JAN 09, 2017 9:02 AM PST

A New Form of Brain Stimulation for Parkinson's Patients

Parkinson’s disease (PD) is a blow to patients who must live with the gradual deterioration it causes and to those that care for them. The progress of the disease is slow and early symptoms like fatigue and stiffness are not picked up on right away. Problems with memory or becoming more awkward with walking or handling objects are often attributed to growing older. Once the disease takes hold, patients lose a great deal of their abilities. Tremors can impact working, daily activities and even eating. Speech problems make it hard to be understood. Eventually due to muscle rigidity and nerve damage, patients lose the ability to walk or talk at all.

Dr. John T. Slevin, a specialist at UK HealthCare's Kentucky Neuroscience Institute stated, "There is no cure for Parkinson's, and treatments we currently have at our disposal can only reduce symptoms. The disease progression inevitably overcomes the drugs' capacity to alleviate the rigidity and tremor that are hallmarks of Parkinson's." Slevin’s patient, Bill Crawford from Lexington Kentucky, was referred to a colleague, Dr. Craig Van Horne, for a study involving Deep Brain Stimulation, or DBS.

DBS is a surgical procedure used to treat tremors and other symptoms that are associated with Parkinson’s disease. It works by trying to disrupt electrical signals in the brain that are believed to be involved with muscle tremors and spasms. Electrodes are implanted into the brain and they are then connected to a small device implanted in the chest wall muscle, much like pacemakers in cardiac patients. Electrical impulses are sent from the unit to the brain as an effort to override the brain’s misfiring electrical signals and hopefully reduce tremors and spasm.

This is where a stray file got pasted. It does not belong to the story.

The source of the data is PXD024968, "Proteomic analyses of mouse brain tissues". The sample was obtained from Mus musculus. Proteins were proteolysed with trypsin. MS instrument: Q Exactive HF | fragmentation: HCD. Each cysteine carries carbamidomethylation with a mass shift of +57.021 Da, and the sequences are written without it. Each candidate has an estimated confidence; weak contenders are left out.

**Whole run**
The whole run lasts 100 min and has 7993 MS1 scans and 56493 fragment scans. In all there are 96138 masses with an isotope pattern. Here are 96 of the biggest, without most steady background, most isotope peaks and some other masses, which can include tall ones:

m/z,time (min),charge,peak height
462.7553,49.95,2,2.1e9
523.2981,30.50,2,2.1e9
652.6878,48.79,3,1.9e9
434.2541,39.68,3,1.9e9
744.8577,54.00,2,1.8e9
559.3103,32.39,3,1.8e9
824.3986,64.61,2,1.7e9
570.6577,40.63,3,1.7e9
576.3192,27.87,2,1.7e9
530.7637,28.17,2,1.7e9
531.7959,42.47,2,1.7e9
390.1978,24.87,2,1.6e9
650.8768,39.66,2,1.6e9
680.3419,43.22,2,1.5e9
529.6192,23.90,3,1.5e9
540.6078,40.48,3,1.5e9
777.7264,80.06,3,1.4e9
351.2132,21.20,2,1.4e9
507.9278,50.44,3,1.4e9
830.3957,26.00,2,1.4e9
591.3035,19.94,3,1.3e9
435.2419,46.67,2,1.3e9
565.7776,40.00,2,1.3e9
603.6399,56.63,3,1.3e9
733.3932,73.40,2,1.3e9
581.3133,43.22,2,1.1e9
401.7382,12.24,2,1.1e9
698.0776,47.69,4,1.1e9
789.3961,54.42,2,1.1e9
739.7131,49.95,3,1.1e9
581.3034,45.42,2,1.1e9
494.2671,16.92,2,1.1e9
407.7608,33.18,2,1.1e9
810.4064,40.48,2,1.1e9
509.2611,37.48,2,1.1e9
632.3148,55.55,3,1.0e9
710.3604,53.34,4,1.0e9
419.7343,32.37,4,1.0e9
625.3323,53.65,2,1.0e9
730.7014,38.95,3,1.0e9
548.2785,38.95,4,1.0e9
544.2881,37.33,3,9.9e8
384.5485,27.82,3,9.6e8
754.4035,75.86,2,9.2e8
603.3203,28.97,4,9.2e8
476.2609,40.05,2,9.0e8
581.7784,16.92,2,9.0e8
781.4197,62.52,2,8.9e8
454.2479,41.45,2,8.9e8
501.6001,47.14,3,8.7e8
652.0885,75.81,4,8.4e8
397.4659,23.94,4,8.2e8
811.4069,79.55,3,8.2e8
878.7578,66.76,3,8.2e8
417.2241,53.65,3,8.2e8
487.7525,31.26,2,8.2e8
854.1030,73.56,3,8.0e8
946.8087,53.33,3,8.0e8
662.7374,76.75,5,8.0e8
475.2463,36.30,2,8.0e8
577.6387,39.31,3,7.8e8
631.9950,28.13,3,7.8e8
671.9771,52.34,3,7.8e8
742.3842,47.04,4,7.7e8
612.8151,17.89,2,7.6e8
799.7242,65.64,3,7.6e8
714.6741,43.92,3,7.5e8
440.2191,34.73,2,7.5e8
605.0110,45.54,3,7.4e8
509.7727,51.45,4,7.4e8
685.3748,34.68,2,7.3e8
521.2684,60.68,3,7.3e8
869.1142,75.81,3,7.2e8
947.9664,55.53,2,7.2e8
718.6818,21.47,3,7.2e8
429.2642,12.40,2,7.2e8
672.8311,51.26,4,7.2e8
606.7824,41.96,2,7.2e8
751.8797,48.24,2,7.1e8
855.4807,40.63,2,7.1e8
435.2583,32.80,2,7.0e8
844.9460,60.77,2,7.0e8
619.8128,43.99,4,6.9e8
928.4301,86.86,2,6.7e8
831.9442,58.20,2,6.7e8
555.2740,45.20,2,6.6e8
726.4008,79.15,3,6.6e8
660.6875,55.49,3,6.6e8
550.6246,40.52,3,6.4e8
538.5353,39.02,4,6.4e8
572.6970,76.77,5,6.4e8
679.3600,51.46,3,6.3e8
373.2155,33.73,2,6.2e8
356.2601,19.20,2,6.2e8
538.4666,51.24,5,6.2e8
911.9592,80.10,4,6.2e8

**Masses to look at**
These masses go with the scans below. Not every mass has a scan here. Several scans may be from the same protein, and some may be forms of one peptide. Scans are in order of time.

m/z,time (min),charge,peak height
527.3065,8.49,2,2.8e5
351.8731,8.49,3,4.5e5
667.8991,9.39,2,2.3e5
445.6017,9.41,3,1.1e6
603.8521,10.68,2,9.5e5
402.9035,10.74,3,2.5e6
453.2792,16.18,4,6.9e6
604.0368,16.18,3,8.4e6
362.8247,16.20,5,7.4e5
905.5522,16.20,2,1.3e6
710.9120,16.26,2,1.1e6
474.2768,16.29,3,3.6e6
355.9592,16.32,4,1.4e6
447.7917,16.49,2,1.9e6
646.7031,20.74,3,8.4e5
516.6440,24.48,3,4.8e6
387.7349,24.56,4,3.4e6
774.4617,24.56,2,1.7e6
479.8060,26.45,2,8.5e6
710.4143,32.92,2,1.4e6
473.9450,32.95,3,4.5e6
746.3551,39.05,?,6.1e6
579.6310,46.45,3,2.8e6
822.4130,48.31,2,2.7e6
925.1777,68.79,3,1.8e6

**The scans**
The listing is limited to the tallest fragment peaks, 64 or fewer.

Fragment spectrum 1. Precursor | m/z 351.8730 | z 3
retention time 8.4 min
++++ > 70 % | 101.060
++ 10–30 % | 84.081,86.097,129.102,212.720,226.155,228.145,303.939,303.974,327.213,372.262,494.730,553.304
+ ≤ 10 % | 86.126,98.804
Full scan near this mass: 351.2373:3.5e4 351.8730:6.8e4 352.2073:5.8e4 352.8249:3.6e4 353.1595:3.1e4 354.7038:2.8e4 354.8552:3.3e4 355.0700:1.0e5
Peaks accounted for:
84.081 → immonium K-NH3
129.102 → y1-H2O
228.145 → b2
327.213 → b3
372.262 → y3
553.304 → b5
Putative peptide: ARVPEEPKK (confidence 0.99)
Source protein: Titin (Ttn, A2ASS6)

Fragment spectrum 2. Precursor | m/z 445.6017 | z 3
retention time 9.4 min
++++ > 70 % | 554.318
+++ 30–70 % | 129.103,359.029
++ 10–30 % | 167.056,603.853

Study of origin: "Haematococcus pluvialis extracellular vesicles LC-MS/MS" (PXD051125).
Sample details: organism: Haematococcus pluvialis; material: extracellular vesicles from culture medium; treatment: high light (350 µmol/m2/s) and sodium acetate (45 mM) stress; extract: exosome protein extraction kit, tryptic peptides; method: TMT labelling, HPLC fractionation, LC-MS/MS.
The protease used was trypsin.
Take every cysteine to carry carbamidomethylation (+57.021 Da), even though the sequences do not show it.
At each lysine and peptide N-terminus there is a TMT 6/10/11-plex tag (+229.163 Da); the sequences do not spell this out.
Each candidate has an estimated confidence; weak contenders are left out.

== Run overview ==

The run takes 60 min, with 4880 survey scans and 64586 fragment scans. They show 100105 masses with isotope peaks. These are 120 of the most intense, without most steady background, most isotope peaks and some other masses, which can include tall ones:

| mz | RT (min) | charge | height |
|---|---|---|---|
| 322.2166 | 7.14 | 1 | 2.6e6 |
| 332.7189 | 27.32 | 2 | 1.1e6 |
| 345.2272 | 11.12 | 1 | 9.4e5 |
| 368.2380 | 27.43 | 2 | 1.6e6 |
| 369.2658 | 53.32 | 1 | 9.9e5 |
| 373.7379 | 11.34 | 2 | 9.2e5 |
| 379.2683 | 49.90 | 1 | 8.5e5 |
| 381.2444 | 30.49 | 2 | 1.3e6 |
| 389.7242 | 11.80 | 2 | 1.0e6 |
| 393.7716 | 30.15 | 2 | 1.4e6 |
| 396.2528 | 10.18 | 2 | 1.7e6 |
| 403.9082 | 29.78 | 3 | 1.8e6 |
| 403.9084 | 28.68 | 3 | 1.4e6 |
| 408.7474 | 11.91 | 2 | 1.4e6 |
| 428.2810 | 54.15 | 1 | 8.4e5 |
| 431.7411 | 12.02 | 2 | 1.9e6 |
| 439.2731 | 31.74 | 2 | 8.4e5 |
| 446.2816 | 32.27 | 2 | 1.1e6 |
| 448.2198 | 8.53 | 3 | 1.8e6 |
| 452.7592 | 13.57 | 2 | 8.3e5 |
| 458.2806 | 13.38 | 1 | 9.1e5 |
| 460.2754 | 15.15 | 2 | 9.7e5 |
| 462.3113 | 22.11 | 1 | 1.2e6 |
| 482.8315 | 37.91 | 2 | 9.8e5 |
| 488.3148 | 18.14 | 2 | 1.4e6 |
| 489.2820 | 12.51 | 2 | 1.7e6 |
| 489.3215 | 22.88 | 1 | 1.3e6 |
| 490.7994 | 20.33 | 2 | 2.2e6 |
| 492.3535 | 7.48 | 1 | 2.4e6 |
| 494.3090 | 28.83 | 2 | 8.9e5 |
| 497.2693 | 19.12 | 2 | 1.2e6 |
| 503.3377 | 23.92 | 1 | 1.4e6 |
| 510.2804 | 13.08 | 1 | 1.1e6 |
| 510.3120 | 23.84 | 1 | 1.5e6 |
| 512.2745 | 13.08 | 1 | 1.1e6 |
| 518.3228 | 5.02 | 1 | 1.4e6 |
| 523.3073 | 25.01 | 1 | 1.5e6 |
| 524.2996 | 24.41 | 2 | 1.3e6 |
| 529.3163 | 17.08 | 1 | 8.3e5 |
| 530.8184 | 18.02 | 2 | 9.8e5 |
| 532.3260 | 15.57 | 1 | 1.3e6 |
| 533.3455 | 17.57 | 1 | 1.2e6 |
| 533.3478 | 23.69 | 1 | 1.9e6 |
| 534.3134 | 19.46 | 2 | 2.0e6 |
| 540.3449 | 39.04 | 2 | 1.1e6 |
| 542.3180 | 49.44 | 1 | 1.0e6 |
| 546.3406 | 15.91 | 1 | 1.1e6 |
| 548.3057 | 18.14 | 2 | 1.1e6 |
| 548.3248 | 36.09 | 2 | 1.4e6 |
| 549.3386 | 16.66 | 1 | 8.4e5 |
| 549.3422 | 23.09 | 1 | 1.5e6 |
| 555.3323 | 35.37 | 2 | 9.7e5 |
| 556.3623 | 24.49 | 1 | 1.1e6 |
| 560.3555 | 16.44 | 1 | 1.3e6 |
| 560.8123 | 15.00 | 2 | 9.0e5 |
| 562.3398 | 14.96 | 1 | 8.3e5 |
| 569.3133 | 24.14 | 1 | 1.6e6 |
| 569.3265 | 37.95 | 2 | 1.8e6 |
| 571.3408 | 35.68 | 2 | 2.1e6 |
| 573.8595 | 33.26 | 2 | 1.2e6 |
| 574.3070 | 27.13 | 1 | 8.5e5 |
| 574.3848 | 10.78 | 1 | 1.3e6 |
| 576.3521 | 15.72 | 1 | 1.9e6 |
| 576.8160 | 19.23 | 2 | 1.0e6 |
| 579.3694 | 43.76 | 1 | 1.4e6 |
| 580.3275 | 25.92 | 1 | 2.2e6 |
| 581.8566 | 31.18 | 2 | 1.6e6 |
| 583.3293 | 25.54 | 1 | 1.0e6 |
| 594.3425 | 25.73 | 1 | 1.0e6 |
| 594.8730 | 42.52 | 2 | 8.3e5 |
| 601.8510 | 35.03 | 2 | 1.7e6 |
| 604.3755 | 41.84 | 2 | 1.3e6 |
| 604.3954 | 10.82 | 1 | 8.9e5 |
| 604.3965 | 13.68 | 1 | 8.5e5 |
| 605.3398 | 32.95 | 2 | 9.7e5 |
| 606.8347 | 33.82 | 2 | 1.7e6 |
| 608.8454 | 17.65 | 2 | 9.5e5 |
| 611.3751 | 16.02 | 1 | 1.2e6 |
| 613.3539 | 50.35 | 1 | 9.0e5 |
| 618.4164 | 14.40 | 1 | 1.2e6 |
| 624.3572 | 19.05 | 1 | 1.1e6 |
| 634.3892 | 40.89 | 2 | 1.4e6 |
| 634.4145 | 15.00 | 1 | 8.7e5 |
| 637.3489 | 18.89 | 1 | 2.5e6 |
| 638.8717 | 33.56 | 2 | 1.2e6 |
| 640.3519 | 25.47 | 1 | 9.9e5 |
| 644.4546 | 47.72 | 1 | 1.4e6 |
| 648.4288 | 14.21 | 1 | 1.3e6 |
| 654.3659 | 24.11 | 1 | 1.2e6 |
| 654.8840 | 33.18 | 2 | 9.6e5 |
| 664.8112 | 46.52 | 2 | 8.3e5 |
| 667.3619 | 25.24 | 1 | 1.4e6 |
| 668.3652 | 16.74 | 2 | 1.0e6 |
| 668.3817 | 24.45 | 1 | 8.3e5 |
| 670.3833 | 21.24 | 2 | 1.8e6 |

Crawford was anxious to try DBS since his work as a music pastor as his church was being severely impacted by the disease. Some Parkinson’s patients cannot tolerate the surgery or have other medical conditions that would preclude using electrical stimulation. Dr. Van Horne is currently conducting a study on the use of what is being called DBS Plus. Nerves throughout the body, called the peripheral nervous system, can regenerate to a certain extent when damaged by injury or disease. The same is not true of the central nervous system, which is just the brain and spinal cord. Tissue in the CNS cannot regenerate. DBS Plus is being studied because it goes a step further for treating Parkinson’s.  Nerve tissue from another part of the body, in Crawford’s case his ankle, is implanted in the brain, as a graft, to see if it can essentially “kick start” the regrowth of damaged tissue.  

Van Horne explained, "Our study is designed to test whether taking a small part of peripheral nerve tissue and putting it in the brain would prompt healing in the areas of the central nervous system damaged by Parkinson's." There is no danger of rejection since the tissue is from the patient’s own body and the DBS procedure is FDA approved and has been in used for quite some time. Crawford underwent the procedure in August of last year and the improvement for him has been dramatic. He takes only two pills a day, down from a high of twelve per day and is able to do more in his job and daily life. So far 34 patients have undergone DBS Plus. Half of them are over 12 months post-procedure and 65% of those patients have shown significant improvement in their symptoms and disease progression. van Horne is cautiously optimistic and stresses that a larger study group and a longer study period will be needed to really see if the treatment can work well for the majority of patients. Check out the research video below to see the before and after for patient Bill Crawford, it’s an amazing result that hopefully more patients will get to experience.

Sources: University  of Kentucky , Courier Journal, Parkinson’s Disease Foundation

About the Author
  • I'm a writer living in the Boston area. My interests include cancer research, cardiology and neuroscience. I want to be part of using the Internet and social media to educate professionals and patients in a collaborative environment.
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